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Contributor: Du Ponceau, Peter Stephen, 1760-1844 | Adams, John, 1735-1826 | Prescott, William Hickling, 1796-1859 | Coodey, William Shorey, 1806-1849 | Gallatin, Albert, 1761-1849
Extent: .5 linear feet
Description: A pioneer in ethnographic and linguistic studies of the American Indian and one of the most active members of the American Philosophical Society, Peter Stephen Du Ponceau helped to establish the American Philosophical Society's reputation as one of the world's foremost centers for the study of American Indians and their languages. The Peter Stephen Du Ponceau Collection consists of correspondence on legal matters, Indian linguistics, silk culture, maritime law, the American Philosophical Society, and various publications of the early nineteenth century. The collection also includes several essays by Du Ponceau, most of which deal with maritime law. Materials in this collection that relate explicitly to Native peoples include a letter from Du Ponceau to John Vaughan discussing the merits of John Heckewelder's "Account...of the Indian Nations" (1818); a letter from John Adams informing Du Ponceau that his and Heckewelder's studies on Native Americans have diminished certain prejudices he (Adams) had against them, and mentioning certain works which might be of interest in Du Ponceau's study of universal language (1819); another letter from Adams relative to lost languages in general and Adams' desire to see Heckewelder's account of his missionary labors with Indians (1819); a letter from Du Ponceau to Marc-Antione Jullien de Paris mentioning the imposture John Dunn Hunter, who claimed to have been captured by Kickapoo Indians and raised among the Kickapoo, Kansa (Kaw), and Osage (1826); another letter to Jullien de Paris mentioning a review of his Delaware grammar (1828); a letter from William Shorey Coodey (Cherokee) forwarding a book in the Cherokee language translated by S.A. Worcester and Elias Boudinot (1836); and a letter from William Hickling Prescott thanking Du Ponceau for his work on Indian languages and mentioning John Vaughan and John Pickering (1839). There are also two letters from linguist Albert Gallatin, one that informs Du Ponceau of his progress on the Indian vocabularies and another that includes a newspaper clipping defending Gallatin against those who assailed his reputation. See the finding aid for an itemized list of the collection.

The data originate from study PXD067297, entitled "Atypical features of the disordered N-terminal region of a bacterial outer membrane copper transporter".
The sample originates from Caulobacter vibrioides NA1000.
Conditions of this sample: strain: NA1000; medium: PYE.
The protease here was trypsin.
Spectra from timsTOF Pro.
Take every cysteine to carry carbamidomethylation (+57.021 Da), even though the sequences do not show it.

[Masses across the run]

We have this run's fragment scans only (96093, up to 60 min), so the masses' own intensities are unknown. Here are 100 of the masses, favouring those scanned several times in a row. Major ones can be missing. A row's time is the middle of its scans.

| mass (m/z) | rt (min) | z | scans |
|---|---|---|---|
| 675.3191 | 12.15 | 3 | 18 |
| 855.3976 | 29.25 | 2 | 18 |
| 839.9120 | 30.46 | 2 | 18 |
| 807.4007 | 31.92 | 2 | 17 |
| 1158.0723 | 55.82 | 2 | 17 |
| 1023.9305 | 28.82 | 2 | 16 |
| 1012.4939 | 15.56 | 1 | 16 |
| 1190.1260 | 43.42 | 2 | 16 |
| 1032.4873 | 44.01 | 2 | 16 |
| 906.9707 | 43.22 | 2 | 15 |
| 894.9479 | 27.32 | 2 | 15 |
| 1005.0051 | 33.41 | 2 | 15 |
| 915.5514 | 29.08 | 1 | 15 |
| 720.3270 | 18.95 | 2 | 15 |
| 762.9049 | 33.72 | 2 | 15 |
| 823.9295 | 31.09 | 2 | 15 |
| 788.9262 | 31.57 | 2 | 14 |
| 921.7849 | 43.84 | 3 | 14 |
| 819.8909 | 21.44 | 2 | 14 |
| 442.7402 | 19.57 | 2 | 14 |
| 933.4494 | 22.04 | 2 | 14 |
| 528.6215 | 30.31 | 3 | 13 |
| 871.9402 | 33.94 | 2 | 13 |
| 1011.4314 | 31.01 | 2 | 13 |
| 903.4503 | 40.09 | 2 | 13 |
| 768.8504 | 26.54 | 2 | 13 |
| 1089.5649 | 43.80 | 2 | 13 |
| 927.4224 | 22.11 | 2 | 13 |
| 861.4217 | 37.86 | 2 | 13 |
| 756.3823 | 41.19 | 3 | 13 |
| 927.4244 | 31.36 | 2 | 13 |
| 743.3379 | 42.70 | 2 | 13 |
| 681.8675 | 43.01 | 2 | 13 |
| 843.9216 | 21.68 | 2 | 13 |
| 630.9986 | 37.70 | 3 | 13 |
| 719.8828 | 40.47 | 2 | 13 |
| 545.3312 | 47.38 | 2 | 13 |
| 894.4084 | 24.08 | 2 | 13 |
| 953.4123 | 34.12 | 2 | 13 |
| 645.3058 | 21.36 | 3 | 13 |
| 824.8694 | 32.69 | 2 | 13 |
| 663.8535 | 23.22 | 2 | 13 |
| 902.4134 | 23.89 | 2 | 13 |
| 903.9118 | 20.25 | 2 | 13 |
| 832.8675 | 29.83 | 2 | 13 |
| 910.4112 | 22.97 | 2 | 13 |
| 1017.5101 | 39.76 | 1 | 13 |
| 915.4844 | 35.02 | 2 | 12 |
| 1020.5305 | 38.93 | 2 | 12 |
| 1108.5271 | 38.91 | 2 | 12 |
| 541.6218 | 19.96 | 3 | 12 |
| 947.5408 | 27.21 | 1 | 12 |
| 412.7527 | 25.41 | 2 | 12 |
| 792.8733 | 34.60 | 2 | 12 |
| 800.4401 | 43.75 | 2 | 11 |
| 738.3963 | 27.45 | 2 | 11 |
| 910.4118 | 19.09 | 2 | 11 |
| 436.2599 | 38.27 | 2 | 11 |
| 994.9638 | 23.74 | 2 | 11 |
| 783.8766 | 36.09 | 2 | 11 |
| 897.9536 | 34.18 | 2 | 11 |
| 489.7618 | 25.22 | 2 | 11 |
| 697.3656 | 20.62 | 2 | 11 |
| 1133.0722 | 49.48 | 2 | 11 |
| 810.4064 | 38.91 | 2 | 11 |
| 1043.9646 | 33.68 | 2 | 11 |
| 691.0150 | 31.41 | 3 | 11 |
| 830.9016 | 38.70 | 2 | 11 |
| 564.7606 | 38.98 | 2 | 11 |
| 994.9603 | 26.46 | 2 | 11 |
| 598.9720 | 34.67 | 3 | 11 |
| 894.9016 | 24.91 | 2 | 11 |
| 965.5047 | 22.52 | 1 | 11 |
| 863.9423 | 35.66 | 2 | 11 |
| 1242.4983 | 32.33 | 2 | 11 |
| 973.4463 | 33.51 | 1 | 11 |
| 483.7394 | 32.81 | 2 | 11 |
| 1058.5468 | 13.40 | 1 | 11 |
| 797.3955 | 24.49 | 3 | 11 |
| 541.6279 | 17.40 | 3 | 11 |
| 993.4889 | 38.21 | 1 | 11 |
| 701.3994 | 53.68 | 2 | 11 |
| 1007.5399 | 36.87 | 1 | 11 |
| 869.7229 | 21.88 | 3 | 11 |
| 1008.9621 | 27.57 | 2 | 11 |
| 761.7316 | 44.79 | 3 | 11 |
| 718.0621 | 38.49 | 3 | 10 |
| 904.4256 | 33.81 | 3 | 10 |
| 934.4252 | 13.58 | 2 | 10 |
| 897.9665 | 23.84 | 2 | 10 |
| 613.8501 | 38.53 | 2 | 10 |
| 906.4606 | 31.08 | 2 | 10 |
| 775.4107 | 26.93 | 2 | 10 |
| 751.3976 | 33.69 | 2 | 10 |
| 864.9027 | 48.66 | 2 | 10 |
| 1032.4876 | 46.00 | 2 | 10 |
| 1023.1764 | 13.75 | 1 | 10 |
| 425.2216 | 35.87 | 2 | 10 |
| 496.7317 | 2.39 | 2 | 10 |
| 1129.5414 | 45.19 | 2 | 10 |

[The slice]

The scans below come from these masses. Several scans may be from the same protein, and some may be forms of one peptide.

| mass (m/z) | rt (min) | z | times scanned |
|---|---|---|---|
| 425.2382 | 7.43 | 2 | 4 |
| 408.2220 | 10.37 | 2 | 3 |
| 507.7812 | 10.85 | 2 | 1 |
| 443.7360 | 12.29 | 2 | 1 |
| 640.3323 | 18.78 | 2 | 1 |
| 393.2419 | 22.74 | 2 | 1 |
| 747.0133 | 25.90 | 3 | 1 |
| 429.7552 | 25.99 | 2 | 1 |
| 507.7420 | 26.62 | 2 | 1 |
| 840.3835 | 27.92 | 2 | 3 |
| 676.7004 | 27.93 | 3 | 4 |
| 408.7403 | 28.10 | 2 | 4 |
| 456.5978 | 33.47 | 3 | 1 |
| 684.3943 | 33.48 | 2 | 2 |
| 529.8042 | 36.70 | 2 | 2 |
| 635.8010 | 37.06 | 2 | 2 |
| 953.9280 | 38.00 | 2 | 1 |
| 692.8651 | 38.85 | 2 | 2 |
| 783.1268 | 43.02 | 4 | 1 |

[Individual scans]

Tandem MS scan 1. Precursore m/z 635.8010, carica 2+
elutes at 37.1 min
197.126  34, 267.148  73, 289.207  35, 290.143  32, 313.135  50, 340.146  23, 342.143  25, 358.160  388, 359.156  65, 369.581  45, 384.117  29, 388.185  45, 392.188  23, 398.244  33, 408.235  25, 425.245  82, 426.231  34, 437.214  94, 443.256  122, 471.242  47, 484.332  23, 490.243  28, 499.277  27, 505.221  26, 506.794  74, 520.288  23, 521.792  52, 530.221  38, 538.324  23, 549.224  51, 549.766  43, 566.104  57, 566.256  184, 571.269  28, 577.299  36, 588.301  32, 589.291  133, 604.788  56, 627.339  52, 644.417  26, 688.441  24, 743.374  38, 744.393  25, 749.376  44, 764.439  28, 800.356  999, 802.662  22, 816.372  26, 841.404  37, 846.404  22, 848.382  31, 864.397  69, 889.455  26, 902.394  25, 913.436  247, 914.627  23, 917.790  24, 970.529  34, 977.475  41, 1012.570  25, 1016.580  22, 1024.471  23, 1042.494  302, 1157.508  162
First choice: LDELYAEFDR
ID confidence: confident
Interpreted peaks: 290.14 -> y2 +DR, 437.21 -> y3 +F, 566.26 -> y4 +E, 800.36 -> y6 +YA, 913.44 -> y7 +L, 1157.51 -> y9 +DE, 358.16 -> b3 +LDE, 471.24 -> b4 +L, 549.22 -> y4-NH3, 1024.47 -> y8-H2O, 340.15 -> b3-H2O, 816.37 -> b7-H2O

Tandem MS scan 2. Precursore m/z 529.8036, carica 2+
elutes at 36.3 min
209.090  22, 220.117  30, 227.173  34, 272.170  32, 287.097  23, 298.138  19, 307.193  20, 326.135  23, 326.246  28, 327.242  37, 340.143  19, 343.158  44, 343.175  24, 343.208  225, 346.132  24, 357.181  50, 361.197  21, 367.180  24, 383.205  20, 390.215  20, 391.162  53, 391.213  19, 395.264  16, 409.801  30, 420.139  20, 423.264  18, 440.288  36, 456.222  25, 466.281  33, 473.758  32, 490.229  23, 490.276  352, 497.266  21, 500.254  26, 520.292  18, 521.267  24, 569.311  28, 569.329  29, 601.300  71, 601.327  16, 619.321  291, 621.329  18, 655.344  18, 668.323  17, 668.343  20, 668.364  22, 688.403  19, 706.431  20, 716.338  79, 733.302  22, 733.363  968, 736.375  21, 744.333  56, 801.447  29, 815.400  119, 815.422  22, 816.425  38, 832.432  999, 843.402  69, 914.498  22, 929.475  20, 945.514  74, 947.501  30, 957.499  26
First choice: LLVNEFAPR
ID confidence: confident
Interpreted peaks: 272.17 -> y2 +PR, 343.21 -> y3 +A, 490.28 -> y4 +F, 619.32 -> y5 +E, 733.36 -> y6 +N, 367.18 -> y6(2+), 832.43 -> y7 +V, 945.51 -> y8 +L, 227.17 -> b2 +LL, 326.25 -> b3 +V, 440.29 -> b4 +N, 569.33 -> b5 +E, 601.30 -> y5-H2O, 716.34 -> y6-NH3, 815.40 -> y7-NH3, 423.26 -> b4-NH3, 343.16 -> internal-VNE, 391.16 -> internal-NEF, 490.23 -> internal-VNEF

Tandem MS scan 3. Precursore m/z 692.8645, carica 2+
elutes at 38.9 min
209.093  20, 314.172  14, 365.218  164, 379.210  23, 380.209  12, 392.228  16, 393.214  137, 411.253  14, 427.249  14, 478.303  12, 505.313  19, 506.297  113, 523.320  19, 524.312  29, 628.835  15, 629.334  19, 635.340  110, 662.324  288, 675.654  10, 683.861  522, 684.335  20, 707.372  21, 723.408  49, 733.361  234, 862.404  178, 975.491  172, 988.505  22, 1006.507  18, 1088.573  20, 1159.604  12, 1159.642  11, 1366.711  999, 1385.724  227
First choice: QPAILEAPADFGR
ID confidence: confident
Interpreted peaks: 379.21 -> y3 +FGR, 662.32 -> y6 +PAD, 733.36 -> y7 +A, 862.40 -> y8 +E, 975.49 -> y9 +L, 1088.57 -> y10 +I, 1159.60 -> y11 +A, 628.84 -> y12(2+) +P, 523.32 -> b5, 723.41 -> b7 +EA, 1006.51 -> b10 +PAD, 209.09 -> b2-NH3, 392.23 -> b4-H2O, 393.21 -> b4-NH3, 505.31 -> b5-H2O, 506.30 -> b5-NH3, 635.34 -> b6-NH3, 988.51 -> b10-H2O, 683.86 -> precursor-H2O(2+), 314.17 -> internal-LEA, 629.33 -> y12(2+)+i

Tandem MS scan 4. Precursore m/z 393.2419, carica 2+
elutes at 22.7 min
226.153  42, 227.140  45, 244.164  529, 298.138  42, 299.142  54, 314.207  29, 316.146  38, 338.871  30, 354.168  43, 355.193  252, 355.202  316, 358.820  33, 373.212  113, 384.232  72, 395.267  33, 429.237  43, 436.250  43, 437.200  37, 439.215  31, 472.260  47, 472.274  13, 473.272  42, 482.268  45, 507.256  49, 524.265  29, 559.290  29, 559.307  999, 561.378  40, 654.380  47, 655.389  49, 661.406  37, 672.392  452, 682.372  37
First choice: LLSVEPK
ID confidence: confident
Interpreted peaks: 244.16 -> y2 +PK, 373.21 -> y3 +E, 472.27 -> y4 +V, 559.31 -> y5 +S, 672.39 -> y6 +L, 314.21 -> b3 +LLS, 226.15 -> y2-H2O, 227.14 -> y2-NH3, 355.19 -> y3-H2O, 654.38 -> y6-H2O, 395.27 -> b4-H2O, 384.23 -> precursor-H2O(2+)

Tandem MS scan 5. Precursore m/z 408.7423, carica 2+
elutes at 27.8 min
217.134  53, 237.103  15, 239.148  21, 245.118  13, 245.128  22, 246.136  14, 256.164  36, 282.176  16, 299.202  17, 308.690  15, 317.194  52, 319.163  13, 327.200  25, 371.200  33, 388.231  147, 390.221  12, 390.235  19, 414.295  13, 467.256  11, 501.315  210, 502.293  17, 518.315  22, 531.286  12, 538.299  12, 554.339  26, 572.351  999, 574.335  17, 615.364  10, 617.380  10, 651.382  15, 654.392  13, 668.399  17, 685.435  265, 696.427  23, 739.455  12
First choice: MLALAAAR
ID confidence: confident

Collection: Peter Stephen Du Ponceau Collection (Mss.B.D92p)